A study by Peter Bearman of Columbia University and Hannah Bruckner of Yale University found that teenagers who made virginity pledges delayed the onset of sexual activity by an average of a year and a half and claimed to have fewer sexual partners, according to Jackson.
However, pledgers, especially males, were less likely than nonpledgers to use contraception when they did have sex and contracted STDs at nearly the same rate as nonpledgers, according to the study, Jackson says. Bush is failing to ask the proper questions for the 21st century and instead continues to say abstinence “works every time,” Jackson says, concluding, “History will show this to be tragically wrong” (Jackson, Boston Globe, 9/24).
A review of a number of abstinence-only sex education programs confirms the use of a fear-based approach. In these abstinence-only curriculums words equated with sexual activity are; low self-esteem, guilt, scared, ruined relationships, broken emotional bond, trashing of a person’s reputation, and suicide. Not a very positive or well balanced message. They’re telling teenagers that what they are feeling is wrong and needs to be avoided.
“These programs are saying; pleasure is pain, its twisting teenage sexuality into something that is ugly and dangerous. Nowhere is there a message that sexual feelings are positive and natural,” says Howard B. Schiffer, parenting and teen sexuality expert and author of How To Be The Best Lover — A Guide For Teenage Boys. “Abstinence-only programs are taking something that our bodies are supposed to experience and casting it in a negative light by using fear to try to push their own agenda” says Schiffer. He continues; “Many of these programs have never been proven effective in reducing the onset of teen sexuality or increasing teen’s safety and they are a contradiction to everything teens are feeling.” Schiffer advocates giving teens real information so they can make smart decisions when confronted with sexual situations. He says; “The hidden danger behind abstinence-only programs is that they seem to be based on an inherent distrust of teenagers; that you have to scare or coerce them to get them to act responsibly. But I’ve seen the opposite — teenagers are smart, they’re the ones who have to deal with the consequences of their actions and they deserve complete, honest and unbiased information so they can make wise decisions.”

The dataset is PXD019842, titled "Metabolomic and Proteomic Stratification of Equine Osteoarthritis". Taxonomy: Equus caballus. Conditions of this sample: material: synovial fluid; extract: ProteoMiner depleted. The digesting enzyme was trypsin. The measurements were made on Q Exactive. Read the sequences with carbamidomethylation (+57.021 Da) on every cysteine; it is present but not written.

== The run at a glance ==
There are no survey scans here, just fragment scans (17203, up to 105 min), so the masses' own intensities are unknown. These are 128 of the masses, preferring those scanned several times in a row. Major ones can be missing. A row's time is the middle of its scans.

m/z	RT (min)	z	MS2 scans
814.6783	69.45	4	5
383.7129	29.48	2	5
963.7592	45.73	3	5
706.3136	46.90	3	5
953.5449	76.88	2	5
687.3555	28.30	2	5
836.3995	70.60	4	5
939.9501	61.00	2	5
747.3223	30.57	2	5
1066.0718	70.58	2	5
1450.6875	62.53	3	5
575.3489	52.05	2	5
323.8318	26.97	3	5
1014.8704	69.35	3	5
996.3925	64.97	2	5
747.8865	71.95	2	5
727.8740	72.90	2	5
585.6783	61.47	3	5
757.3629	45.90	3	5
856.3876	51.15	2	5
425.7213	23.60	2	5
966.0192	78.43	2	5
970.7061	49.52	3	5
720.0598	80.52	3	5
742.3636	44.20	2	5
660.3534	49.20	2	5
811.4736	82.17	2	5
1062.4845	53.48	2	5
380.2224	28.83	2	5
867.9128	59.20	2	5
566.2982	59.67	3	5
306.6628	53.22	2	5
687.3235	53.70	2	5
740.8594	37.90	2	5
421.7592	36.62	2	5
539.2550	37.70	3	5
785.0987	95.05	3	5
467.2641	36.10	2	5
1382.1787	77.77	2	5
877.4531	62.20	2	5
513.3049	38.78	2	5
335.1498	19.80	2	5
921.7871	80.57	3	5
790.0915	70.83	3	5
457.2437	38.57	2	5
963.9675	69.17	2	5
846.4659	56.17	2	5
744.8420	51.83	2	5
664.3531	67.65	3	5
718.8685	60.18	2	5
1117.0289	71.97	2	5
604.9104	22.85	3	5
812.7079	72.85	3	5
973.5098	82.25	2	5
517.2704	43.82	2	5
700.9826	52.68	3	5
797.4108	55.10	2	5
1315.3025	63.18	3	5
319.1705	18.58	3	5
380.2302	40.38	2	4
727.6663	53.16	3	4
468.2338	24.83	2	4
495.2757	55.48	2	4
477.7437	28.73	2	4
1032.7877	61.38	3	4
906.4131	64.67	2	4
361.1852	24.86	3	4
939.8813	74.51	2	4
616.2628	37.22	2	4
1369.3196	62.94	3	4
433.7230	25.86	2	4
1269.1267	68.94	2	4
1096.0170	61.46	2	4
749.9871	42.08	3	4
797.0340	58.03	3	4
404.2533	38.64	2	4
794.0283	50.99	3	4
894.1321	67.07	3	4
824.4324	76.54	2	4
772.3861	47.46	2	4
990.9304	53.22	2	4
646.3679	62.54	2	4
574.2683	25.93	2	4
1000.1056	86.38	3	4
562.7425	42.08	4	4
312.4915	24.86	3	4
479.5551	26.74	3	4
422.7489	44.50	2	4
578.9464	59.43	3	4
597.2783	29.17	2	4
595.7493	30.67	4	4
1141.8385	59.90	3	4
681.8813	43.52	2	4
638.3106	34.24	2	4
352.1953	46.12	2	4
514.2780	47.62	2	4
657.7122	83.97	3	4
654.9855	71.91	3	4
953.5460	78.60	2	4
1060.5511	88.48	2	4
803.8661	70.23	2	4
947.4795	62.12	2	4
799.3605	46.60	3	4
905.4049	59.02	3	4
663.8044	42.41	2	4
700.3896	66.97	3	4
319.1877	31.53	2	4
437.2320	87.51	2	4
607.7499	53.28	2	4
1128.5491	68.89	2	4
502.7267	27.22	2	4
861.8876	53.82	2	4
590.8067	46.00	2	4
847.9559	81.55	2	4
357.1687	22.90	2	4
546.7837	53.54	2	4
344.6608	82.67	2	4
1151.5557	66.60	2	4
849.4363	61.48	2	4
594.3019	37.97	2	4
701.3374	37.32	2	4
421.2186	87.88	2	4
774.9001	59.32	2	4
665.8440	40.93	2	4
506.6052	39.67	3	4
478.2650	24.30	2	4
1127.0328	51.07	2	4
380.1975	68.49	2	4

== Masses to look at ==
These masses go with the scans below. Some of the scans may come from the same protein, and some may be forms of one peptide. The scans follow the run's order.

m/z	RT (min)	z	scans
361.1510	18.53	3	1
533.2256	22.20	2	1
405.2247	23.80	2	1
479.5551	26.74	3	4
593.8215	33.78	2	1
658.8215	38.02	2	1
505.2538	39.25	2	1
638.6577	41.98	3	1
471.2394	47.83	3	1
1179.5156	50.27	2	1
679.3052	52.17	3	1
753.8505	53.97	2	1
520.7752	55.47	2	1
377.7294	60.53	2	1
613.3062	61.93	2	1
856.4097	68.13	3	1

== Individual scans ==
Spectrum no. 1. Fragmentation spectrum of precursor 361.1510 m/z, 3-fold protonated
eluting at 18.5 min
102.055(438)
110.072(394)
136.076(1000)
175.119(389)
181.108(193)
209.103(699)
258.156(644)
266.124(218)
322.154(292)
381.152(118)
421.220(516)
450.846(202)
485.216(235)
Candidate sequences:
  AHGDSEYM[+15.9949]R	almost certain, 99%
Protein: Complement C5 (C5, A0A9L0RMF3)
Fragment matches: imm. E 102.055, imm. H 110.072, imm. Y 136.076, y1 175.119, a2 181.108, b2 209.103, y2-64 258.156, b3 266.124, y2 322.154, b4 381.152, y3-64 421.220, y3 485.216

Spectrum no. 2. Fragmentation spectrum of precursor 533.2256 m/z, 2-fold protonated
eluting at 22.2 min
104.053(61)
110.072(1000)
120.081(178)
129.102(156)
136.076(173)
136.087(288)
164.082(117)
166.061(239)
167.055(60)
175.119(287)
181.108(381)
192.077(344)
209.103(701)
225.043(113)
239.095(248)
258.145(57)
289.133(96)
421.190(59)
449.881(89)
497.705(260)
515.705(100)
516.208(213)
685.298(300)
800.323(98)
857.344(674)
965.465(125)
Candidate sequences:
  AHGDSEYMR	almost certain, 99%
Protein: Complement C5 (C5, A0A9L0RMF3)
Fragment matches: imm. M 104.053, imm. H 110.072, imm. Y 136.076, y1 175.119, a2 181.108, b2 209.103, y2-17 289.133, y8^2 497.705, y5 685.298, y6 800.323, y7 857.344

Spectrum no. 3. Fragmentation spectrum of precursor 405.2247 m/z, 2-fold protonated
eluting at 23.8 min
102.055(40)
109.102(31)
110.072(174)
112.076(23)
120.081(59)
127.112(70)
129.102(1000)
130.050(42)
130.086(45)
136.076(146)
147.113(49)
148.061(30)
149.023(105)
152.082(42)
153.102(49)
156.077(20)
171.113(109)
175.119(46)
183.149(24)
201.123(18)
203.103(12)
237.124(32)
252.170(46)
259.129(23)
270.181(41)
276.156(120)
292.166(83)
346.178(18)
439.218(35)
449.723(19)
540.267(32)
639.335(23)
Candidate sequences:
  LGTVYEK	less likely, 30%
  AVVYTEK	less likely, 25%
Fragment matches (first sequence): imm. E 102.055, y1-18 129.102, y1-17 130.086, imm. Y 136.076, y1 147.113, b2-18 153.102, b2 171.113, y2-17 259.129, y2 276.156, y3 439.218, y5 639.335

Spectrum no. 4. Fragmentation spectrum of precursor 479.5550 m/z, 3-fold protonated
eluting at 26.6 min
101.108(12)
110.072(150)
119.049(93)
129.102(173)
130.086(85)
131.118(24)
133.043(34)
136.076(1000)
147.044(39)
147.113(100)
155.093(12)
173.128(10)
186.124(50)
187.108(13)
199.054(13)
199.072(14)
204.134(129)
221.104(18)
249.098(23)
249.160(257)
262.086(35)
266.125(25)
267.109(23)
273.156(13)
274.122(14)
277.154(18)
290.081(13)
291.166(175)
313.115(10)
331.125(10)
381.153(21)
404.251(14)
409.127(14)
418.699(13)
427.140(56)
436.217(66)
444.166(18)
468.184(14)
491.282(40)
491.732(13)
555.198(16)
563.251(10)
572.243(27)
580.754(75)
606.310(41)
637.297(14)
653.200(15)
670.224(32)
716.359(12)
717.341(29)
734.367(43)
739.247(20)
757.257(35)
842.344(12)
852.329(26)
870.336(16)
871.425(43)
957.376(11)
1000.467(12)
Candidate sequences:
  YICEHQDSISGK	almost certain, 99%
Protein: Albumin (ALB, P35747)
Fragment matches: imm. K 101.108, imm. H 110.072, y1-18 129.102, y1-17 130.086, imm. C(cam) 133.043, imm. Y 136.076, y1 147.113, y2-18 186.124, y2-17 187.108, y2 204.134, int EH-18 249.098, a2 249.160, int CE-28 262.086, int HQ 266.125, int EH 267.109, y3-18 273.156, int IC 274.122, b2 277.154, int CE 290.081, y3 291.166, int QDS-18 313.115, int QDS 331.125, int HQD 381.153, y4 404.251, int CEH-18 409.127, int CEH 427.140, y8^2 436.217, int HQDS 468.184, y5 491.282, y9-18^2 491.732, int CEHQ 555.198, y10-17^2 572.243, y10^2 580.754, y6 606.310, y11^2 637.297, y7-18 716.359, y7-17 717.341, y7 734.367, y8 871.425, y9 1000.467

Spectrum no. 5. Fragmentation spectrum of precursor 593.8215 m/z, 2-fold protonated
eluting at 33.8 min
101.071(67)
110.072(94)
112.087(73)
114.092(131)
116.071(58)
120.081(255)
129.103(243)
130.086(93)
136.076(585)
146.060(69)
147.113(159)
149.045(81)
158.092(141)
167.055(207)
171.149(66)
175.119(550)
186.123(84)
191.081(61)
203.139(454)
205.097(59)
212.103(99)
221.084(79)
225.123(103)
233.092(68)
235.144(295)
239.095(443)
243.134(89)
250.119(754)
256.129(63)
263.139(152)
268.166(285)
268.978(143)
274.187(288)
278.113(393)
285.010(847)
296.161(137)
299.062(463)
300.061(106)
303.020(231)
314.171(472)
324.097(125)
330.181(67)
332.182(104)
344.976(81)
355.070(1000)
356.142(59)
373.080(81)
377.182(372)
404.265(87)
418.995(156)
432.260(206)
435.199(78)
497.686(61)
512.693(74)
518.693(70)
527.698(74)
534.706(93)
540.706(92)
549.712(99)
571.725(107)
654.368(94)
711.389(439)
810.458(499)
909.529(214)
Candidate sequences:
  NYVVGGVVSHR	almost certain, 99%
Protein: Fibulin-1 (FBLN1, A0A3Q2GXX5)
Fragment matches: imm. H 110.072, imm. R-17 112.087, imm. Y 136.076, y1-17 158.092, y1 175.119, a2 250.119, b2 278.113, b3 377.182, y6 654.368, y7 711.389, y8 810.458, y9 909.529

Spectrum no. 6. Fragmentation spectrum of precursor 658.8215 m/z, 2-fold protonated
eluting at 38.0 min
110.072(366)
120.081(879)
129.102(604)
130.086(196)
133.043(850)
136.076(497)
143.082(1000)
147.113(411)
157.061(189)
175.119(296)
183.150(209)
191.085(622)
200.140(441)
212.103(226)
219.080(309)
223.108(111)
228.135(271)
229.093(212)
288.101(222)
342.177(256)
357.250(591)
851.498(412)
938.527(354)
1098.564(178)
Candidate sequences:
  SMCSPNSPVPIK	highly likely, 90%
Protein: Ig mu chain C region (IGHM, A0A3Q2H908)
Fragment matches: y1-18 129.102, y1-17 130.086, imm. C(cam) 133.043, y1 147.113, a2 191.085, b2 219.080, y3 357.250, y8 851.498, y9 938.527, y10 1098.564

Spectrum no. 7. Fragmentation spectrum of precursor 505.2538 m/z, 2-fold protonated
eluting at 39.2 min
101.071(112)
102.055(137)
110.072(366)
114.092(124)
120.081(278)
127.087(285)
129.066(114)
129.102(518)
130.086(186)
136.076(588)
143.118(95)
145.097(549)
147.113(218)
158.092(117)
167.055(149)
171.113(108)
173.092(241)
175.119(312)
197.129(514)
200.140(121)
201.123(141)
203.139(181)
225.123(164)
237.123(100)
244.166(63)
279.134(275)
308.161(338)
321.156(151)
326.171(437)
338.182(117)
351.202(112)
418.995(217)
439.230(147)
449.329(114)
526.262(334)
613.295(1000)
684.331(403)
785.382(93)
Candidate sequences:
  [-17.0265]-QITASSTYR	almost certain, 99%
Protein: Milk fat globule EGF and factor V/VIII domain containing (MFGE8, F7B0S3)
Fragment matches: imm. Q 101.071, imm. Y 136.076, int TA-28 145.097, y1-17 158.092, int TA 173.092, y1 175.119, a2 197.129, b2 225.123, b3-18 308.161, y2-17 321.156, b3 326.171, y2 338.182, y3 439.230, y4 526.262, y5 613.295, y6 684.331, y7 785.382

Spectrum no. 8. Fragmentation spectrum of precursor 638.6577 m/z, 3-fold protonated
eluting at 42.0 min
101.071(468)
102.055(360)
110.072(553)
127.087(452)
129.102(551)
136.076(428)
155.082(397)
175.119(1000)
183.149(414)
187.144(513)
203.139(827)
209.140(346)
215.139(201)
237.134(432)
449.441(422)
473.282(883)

I like Schiffer, from what he says here.
Advocates for Youth on Tuesday also released a report about sexual behavior among high school students, titledThe group contracted with an independent statistician to analyze CDC data on the subject. The findings include:
- The proportion of high school students who reported ever having sex dropped 11% between 1991 and 1997, and there was no statistically significant change from 1999 to 2003.
- Between 1991 and 1997, there was a statistically significant decline in the proportion of male and African-American high school students who reported current sexual activity, but the trend did not continue from 1999 to 2003.
- Condom use among sexually active young people increased 23% from 1991 to 1997, and it increased 9% between 1999 and 2003.
- The prevalence of students who said they had four or more sexual partners declined by 14% from 1991 to 1997 but remained unchanged from 1999 to 2003 (Advocates for Youth release, 9/28).